A Look at the Municipal Bond Market

Given the low yields that are a feature of the current investing environment, return expectations across fixed-income asset classes have been falling. So why are we reviewing munis now?

While starting yields significantly limit return expectations for munis, our research and ongoing conversations with the active managers we follow show positive fundamentals and favorable supply and demand dynamics. For our clients with taxable accounts in our balanced portfolios, we believe maintaining an allocation to munis is warranted and can provide valuable diversification during periods of poor returns for risk assets. Below, we share details of our recent analysis of the asset class.

We continue to view the U.S. market as having healthy overall fundamentals and supportive technicals. Credit quality, apart from a few high-profile trouble spots such as Puerto Rico and Illinois, is stable to improving with state and local entities seeing increased revenue.

Municipal bonds have outperformed taxable intermediate-term bonds over the trailing one-, three-, five-, and 10-year periods, even before adjusting for the effect of taxes. Muni bonds continue to benefit from strong demand and limited supply, not surprising given 10 consecutive months of gains through April. This marks the longest unbroken stretch in over 30 years. Muni bond funds have also seen 30 consecutive weeks of inflows. In the first quarter alone, net fund inflows totaled $14.4 billion, exceeding the roughly $13 billion of inflows for the full year 2015. While retail investors make up the majority of buyers, crossover institutional demand from investment-grade taxable bond investors has increased.

Net negative supply in 2015 was in the ballpark of $75 billion. That marked the fifth consecutive year of negative net supply—with municipalities retiring more bonds than they issued. In the first quarter of 2016, municipalities issued nearly $100 billion of securities, about 10% lower than in the same period of 2015. Refundings represented about 60% of first quarter issuance. As more money absorbs fewer bonds, muni prices have moved higher.

As of early May, the yield on 10-year AAA-rated general obligation bonds was 1.58%, the lowest level we have seen since 1994. Relative to Treasury bonds, munis seem to be more or less in a fair value range along the yield curve, with yield ratios near historical averages. But on an absolute basis, yields are low, and we expect low single-digit absolute returns for the sector. We would not be surprised to see bouts of volatility as a result of headline news out of Puerto Rico, Federal Reserve rate hikes, or other seasonal factors that impact muni market supply/demand dynamics.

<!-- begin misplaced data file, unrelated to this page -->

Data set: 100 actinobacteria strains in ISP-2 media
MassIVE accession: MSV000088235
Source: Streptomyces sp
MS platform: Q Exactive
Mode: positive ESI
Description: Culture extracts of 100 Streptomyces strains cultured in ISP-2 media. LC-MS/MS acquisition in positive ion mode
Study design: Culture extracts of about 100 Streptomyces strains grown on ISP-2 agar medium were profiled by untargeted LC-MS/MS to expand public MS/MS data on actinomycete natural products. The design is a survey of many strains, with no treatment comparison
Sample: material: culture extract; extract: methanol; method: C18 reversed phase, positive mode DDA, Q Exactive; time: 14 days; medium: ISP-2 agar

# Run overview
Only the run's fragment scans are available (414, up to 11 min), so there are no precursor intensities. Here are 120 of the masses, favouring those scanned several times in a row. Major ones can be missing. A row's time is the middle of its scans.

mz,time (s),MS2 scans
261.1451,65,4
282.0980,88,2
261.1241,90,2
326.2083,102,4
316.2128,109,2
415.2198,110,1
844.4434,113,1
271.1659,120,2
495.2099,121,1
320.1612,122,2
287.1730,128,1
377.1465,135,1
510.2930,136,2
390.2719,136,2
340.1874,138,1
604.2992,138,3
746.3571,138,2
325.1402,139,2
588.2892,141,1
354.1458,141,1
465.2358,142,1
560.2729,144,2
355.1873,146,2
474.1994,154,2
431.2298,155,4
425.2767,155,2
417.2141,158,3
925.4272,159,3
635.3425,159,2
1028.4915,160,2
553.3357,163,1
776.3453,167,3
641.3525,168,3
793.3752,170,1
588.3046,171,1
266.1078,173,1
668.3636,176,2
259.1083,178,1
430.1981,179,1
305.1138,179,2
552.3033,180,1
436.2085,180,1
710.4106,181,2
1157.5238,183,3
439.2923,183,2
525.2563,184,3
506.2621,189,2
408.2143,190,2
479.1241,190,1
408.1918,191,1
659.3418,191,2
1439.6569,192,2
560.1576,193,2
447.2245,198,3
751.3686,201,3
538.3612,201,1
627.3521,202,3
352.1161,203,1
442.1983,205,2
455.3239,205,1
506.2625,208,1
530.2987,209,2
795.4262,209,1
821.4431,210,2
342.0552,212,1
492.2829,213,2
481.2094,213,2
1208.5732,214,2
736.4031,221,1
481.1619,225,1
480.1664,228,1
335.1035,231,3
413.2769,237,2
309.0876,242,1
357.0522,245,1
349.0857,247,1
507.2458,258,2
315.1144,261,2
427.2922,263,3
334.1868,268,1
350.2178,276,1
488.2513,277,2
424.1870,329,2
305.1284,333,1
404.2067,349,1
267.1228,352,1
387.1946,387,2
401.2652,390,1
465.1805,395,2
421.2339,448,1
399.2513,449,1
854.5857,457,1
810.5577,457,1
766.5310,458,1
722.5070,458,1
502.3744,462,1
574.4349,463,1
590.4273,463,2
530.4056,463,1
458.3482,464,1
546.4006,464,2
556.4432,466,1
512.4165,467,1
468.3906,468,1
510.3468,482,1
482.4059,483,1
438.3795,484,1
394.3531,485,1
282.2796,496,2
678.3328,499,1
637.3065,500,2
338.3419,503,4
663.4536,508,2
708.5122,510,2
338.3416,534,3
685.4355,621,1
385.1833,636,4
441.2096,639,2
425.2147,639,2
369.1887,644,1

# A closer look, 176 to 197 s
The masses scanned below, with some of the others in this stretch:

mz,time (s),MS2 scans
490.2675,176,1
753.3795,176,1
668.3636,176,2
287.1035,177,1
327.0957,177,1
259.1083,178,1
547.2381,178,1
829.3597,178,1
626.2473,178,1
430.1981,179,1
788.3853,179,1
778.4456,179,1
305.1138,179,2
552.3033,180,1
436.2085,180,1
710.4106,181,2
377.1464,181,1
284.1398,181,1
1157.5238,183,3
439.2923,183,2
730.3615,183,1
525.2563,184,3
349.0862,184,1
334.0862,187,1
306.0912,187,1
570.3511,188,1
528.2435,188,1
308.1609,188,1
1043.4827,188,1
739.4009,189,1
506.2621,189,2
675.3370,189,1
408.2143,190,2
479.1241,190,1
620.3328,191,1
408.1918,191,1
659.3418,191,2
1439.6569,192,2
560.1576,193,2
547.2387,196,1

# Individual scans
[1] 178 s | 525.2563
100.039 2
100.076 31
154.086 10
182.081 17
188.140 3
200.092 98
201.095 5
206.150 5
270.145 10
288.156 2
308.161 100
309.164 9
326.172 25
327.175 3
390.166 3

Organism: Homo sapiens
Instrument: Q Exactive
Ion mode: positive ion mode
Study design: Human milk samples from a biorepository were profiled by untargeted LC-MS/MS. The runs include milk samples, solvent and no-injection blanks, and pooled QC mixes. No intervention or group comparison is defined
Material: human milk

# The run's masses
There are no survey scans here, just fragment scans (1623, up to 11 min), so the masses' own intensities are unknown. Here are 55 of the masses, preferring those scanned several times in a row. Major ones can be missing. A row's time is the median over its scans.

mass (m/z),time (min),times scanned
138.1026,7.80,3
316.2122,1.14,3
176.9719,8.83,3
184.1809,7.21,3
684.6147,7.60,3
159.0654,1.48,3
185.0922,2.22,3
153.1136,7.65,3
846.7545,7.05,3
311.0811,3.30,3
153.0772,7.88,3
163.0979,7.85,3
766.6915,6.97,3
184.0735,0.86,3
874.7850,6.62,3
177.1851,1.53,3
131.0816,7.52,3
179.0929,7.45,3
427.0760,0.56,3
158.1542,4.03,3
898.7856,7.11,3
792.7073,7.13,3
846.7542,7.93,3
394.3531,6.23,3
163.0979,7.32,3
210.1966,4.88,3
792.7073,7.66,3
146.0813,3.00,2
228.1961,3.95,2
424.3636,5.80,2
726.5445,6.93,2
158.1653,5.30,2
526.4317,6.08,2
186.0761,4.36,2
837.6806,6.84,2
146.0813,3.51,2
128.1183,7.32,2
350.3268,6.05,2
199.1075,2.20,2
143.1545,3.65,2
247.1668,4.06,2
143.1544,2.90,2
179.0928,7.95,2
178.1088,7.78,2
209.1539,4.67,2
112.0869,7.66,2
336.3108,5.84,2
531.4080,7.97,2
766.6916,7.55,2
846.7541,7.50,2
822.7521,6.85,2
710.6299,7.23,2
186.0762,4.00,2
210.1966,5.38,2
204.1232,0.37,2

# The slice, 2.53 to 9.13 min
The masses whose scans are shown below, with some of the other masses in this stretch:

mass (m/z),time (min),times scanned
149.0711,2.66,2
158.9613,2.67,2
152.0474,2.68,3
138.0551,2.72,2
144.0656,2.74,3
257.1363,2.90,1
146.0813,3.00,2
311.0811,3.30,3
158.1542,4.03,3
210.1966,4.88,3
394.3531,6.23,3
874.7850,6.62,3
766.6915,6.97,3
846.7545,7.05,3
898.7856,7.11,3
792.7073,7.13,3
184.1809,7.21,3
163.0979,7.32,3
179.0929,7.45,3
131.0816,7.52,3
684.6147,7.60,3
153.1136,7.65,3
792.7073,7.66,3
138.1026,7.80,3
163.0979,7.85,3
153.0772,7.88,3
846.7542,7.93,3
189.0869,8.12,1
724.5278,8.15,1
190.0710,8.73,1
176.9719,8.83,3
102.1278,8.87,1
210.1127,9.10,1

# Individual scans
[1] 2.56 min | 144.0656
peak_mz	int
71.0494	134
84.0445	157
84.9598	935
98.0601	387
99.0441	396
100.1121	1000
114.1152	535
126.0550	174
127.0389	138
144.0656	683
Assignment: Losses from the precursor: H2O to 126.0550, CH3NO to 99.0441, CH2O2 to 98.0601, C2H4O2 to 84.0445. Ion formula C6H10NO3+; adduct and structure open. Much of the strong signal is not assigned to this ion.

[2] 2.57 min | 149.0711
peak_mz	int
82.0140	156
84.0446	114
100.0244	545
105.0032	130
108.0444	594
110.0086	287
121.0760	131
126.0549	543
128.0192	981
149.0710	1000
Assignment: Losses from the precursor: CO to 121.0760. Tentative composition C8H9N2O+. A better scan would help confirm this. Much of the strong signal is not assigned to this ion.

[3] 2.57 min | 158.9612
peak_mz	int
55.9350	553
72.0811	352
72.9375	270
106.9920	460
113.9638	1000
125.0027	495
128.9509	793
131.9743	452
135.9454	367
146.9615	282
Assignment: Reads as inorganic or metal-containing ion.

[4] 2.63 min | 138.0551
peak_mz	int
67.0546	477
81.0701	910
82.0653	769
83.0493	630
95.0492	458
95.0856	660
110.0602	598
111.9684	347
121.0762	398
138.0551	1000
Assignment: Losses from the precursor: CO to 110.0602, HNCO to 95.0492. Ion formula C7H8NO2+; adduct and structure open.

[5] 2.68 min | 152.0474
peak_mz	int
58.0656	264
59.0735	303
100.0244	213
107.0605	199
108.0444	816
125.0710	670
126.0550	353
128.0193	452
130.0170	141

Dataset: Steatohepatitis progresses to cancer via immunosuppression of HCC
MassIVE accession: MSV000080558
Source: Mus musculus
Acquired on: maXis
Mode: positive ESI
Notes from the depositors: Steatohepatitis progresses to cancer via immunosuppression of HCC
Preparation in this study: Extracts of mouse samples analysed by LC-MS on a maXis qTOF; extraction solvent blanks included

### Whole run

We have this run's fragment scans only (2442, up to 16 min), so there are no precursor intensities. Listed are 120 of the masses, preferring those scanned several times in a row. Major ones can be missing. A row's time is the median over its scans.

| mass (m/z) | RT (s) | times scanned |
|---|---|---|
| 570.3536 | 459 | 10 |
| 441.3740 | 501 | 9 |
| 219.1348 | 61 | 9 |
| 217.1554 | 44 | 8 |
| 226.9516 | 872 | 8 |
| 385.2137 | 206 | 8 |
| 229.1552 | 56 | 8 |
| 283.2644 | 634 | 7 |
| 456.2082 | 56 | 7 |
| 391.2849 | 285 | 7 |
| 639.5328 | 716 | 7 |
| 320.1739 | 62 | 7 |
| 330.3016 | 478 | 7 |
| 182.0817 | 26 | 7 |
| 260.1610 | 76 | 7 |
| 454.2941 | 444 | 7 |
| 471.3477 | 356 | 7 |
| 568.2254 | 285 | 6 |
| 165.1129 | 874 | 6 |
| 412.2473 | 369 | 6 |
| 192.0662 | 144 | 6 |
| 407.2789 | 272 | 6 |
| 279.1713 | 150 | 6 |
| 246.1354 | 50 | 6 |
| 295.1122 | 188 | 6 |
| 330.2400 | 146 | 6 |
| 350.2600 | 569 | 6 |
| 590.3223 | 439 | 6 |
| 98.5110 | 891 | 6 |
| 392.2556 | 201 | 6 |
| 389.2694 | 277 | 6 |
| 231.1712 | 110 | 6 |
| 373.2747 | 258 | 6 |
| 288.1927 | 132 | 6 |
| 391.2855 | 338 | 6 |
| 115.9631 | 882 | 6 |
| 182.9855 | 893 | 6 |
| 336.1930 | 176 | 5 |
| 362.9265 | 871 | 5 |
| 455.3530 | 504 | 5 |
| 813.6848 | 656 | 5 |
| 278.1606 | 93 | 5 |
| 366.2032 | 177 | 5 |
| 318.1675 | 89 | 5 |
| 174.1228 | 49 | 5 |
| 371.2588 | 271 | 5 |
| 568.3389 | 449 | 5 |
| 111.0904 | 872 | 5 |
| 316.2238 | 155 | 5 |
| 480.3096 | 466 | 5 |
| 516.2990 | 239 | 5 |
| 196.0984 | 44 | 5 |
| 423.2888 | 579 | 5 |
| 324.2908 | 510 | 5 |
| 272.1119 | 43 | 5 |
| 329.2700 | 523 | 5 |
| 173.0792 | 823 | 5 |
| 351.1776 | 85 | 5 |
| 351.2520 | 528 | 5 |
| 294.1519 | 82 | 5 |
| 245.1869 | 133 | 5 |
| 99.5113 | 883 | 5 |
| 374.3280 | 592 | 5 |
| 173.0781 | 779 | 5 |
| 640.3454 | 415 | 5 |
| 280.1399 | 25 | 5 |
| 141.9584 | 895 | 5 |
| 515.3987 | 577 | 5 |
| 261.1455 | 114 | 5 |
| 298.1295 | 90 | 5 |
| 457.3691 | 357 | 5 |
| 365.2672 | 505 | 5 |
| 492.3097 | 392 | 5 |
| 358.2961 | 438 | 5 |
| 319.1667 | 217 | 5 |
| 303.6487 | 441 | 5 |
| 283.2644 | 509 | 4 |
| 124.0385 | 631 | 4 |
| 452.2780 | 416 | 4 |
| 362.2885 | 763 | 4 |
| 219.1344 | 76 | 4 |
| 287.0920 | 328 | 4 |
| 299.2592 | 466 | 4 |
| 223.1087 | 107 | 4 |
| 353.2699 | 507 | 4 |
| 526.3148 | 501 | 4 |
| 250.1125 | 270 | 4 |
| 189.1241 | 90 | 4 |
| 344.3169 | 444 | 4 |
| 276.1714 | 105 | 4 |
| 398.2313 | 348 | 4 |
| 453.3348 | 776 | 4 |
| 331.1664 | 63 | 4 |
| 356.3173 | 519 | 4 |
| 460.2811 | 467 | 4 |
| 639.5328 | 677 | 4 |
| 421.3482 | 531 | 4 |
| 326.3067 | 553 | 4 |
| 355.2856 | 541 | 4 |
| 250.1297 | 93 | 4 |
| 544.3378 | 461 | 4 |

For tax-sensitive clients who are California residents, we use California municipal bond funds in place of national municipal bond funds to avoid incurring taxes on out-of-state income.

California seems to be in relatively good fiscal shape overall. Both Fitch and Standard & Poor’s upgraded its general obligation credit ratings in 2015. The state’s current credit ratings are now the highest they have been in years. Meanwhile, California home values have increased 6% year over year, while the state’s unemployment rate has decreased slightly from 5.9% at year-end to 5.4%, a level not seen since the middle of 2007 (Bureau of Labor Statistics).

Governor Brown’s revised budget, shows revenue increasing from $113 billion for 2014/15 to $117 billion for 2015/16, and $120 billion in 2016/17 driven by higher capital gains taxes and wage growth.

Capital gains tax revenues, which have been very volatile historically, are expected to total $13.4 billion for the 2015/16 fiscal year, the highest ever. Personal income taxes generally account for about 70% of state revenues and can also be volatile and tough to accurately predict. Currently the state has $6.7 billion in reserves, with Governor Brown looking to increase the rainy day fund established by Proposition 2 in 2014.

Despite what we view as generally healthy nearer-term financials, we expect low absolute returns for California muni bonds given the current level of yield (1.9%). While low on an absolute basis, on a tax-equivalent basis this yield compares favorably to the 2.1% yield of investment-grade taxable bonds.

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